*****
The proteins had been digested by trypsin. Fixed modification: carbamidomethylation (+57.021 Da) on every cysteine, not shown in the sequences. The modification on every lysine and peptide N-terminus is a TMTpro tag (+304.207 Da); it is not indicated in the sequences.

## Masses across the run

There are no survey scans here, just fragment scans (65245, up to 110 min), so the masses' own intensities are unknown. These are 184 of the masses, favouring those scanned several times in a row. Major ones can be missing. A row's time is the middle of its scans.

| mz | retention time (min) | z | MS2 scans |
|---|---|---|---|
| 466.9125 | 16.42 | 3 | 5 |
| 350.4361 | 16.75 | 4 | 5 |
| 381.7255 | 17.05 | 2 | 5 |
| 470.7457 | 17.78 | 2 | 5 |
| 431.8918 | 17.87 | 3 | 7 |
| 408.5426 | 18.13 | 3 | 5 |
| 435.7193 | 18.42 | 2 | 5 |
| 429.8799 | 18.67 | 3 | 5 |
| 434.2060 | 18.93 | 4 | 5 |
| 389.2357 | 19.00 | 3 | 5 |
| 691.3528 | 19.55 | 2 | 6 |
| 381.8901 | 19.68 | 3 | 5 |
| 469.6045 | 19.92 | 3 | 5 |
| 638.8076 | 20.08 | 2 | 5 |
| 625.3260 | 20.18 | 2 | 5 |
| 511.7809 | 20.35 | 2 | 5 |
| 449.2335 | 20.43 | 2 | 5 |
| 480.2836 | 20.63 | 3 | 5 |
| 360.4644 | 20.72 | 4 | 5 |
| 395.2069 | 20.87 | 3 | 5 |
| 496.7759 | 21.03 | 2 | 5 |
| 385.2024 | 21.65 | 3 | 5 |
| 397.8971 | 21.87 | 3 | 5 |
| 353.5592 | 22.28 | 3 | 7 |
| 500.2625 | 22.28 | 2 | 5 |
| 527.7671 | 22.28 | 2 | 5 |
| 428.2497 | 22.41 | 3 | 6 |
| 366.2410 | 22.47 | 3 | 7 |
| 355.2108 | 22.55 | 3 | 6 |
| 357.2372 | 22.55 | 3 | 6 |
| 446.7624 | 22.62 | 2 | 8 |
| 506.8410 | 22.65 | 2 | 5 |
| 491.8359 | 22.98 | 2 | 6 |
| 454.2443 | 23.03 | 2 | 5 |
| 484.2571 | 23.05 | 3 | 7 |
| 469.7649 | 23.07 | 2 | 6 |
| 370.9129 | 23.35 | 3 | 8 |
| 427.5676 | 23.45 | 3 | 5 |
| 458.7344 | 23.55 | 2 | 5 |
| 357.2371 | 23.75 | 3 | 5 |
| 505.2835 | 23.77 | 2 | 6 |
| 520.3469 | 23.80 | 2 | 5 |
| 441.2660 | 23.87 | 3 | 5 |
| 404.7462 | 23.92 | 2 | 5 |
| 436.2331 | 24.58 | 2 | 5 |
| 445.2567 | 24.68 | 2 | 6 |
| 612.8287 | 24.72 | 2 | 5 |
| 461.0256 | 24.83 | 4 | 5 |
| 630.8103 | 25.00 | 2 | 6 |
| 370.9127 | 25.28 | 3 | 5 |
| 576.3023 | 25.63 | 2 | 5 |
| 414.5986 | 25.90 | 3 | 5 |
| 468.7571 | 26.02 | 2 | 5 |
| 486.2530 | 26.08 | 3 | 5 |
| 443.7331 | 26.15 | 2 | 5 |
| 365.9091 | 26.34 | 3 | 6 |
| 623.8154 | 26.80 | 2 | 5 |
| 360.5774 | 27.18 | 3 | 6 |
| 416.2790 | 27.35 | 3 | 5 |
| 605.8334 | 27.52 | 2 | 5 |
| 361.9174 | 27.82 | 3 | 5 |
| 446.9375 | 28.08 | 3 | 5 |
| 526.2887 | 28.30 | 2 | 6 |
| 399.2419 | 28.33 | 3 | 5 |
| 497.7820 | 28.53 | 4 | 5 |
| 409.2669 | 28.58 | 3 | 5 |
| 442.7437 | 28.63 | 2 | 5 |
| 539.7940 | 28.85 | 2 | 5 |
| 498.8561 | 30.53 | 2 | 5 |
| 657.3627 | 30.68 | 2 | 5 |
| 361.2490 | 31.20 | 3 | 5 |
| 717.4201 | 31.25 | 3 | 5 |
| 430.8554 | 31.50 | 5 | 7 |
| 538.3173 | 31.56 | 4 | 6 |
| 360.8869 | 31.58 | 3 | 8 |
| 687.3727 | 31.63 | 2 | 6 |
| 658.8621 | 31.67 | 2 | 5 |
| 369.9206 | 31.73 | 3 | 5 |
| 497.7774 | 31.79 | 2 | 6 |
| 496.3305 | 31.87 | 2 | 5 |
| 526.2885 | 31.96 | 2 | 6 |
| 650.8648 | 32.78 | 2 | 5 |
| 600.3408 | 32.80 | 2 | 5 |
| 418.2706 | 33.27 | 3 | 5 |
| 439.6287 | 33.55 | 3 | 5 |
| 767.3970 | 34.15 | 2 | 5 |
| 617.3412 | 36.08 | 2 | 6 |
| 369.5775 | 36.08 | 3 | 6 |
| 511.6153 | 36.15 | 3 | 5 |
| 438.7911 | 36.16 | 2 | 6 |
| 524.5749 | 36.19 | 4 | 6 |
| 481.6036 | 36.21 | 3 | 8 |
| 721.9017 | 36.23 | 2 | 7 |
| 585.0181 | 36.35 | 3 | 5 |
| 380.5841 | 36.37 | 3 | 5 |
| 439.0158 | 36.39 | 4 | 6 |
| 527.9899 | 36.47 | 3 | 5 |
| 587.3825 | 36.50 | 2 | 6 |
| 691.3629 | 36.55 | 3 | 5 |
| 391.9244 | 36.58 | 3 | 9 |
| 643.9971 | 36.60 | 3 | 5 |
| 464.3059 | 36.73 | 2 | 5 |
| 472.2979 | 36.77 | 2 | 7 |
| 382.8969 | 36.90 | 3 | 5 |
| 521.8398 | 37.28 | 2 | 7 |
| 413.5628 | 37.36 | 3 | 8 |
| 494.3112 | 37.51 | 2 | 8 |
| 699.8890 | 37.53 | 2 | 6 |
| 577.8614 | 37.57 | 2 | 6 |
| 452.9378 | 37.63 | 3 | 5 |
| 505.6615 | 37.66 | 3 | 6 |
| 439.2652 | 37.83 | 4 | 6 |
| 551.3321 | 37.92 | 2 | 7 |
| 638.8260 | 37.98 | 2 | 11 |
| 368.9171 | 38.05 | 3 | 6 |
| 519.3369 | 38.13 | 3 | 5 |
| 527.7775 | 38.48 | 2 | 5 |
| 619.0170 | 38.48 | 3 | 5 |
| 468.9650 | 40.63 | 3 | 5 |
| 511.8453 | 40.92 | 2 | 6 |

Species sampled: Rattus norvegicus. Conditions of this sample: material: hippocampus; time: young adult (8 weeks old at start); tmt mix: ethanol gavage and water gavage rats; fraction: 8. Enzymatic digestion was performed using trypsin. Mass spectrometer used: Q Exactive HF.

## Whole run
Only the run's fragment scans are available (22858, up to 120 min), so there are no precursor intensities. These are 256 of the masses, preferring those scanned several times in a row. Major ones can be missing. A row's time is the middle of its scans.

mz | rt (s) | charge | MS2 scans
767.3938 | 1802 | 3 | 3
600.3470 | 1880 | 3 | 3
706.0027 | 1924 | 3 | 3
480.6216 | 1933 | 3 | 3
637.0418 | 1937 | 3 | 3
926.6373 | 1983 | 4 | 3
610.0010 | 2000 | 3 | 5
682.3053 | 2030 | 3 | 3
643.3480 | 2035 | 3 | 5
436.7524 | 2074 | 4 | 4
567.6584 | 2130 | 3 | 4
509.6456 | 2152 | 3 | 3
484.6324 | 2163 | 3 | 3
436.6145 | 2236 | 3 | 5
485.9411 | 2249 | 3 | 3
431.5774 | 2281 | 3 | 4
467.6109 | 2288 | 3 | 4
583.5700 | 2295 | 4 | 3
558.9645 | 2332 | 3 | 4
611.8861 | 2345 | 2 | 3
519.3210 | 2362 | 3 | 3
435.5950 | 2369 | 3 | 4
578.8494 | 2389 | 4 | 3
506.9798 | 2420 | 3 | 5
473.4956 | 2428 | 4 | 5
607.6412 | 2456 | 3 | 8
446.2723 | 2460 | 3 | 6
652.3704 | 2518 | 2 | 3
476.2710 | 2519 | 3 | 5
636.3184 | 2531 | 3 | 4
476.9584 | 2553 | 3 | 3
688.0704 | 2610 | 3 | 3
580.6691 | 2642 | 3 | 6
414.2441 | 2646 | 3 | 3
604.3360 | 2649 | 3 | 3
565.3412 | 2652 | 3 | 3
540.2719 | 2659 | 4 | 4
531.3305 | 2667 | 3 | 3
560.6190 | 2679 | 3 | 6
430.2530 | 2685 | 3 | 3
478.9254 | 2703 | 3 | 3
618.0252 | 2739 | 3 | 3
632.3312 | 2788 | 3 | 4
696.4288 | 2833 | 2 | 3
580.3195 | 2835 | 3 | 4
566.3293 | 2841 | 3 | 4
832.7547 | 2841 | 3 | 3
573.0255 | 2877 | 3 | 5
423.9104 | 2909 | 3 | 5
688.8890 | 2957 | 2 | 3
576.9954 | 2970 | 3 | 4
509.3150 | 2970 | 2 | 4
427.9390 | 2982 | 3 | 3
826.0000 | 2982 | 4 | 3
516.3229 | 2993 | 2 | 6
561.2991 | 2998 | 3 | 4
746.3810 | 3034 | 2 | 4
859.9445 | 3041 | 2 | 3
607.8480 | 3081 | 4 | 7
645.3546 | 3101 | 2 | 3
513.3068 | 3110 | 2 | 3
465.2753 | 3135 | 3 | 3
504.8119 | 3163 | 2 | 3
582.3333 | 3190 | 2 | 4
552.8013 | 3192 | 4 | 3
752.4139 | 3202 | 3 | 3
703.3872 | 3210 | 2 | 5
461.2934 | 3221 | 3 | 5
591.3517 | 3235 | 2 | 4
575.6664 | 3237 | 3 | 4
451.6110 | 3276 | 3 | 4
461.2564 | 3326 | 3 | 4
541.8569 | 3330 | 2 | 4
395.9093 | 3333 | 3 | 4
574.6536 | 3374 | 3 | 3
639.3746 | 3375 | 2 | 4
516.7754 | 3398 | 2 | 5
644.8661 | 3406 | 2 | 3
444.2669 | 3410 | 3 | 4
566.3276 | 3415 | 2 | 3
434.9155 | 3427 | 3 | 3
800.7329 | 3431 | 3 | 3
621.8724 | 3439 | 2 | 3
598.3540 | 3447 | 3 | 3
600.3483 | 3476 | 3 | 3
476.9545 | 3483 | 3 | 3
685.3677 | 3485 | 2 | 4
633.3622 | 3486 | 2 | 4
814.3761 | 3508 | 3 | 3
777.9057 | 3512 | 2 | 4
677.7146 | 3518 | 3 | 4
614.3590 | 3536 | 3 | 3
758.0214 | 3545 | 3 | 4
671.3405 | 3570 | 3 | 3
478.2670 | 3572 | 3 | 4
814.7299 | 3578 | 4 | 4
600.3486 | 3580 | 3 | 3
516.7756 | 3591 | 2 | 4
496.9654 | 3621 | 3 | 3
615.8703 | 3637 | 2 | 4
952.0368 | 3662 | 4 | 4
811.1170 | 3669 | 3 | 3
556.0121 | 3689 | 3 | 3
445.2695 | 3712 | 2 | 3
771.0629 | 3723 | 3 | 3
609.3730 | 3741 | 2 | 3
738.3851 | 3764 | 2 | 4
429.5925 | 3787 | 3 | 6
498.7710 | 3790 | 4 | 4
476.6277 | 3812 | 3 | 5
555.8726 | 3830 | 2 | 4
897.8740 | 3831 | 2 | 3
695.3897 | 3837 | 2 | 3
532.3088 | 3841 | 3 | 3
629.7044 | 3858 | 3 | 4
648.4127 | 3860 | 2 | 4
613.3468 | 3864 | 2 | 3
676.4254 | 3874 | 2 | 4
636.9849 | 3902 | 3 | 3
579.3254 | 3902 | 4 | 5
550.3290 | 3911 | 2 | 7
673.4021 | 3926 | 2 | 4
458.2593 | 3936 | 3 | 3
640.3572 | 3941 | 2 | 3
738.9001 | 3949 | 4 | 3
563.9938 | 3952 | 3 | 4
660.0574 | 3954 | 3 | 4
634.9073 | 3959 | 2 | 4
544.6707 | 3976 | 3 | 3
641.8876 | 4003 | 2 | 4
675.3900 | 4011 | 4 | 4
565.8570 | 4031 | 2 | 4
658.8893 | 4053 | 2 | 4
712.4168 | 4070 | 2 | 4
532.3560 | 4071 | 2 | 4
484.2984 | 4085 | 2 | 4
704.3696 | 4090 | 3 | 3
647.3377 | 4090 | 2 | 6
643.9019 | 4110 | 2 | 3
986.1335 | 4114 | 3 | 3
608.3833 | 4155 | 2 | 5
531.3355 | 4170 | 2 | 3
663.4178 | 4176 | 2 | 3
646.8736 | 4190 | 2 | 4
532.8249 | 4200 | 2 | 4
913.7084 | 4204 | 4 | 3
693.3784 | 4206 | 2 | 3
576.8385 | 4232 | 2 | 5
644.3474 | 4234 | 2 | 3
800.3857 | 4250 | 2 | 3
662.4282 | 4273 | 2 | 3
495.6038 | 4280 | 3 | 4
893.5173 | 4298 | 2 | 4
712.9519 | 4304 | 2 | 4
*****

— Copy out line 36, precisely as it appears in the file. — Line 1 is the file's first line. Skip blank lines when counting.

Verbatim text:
| 446.7624 | 22.62 | 2 | 8 |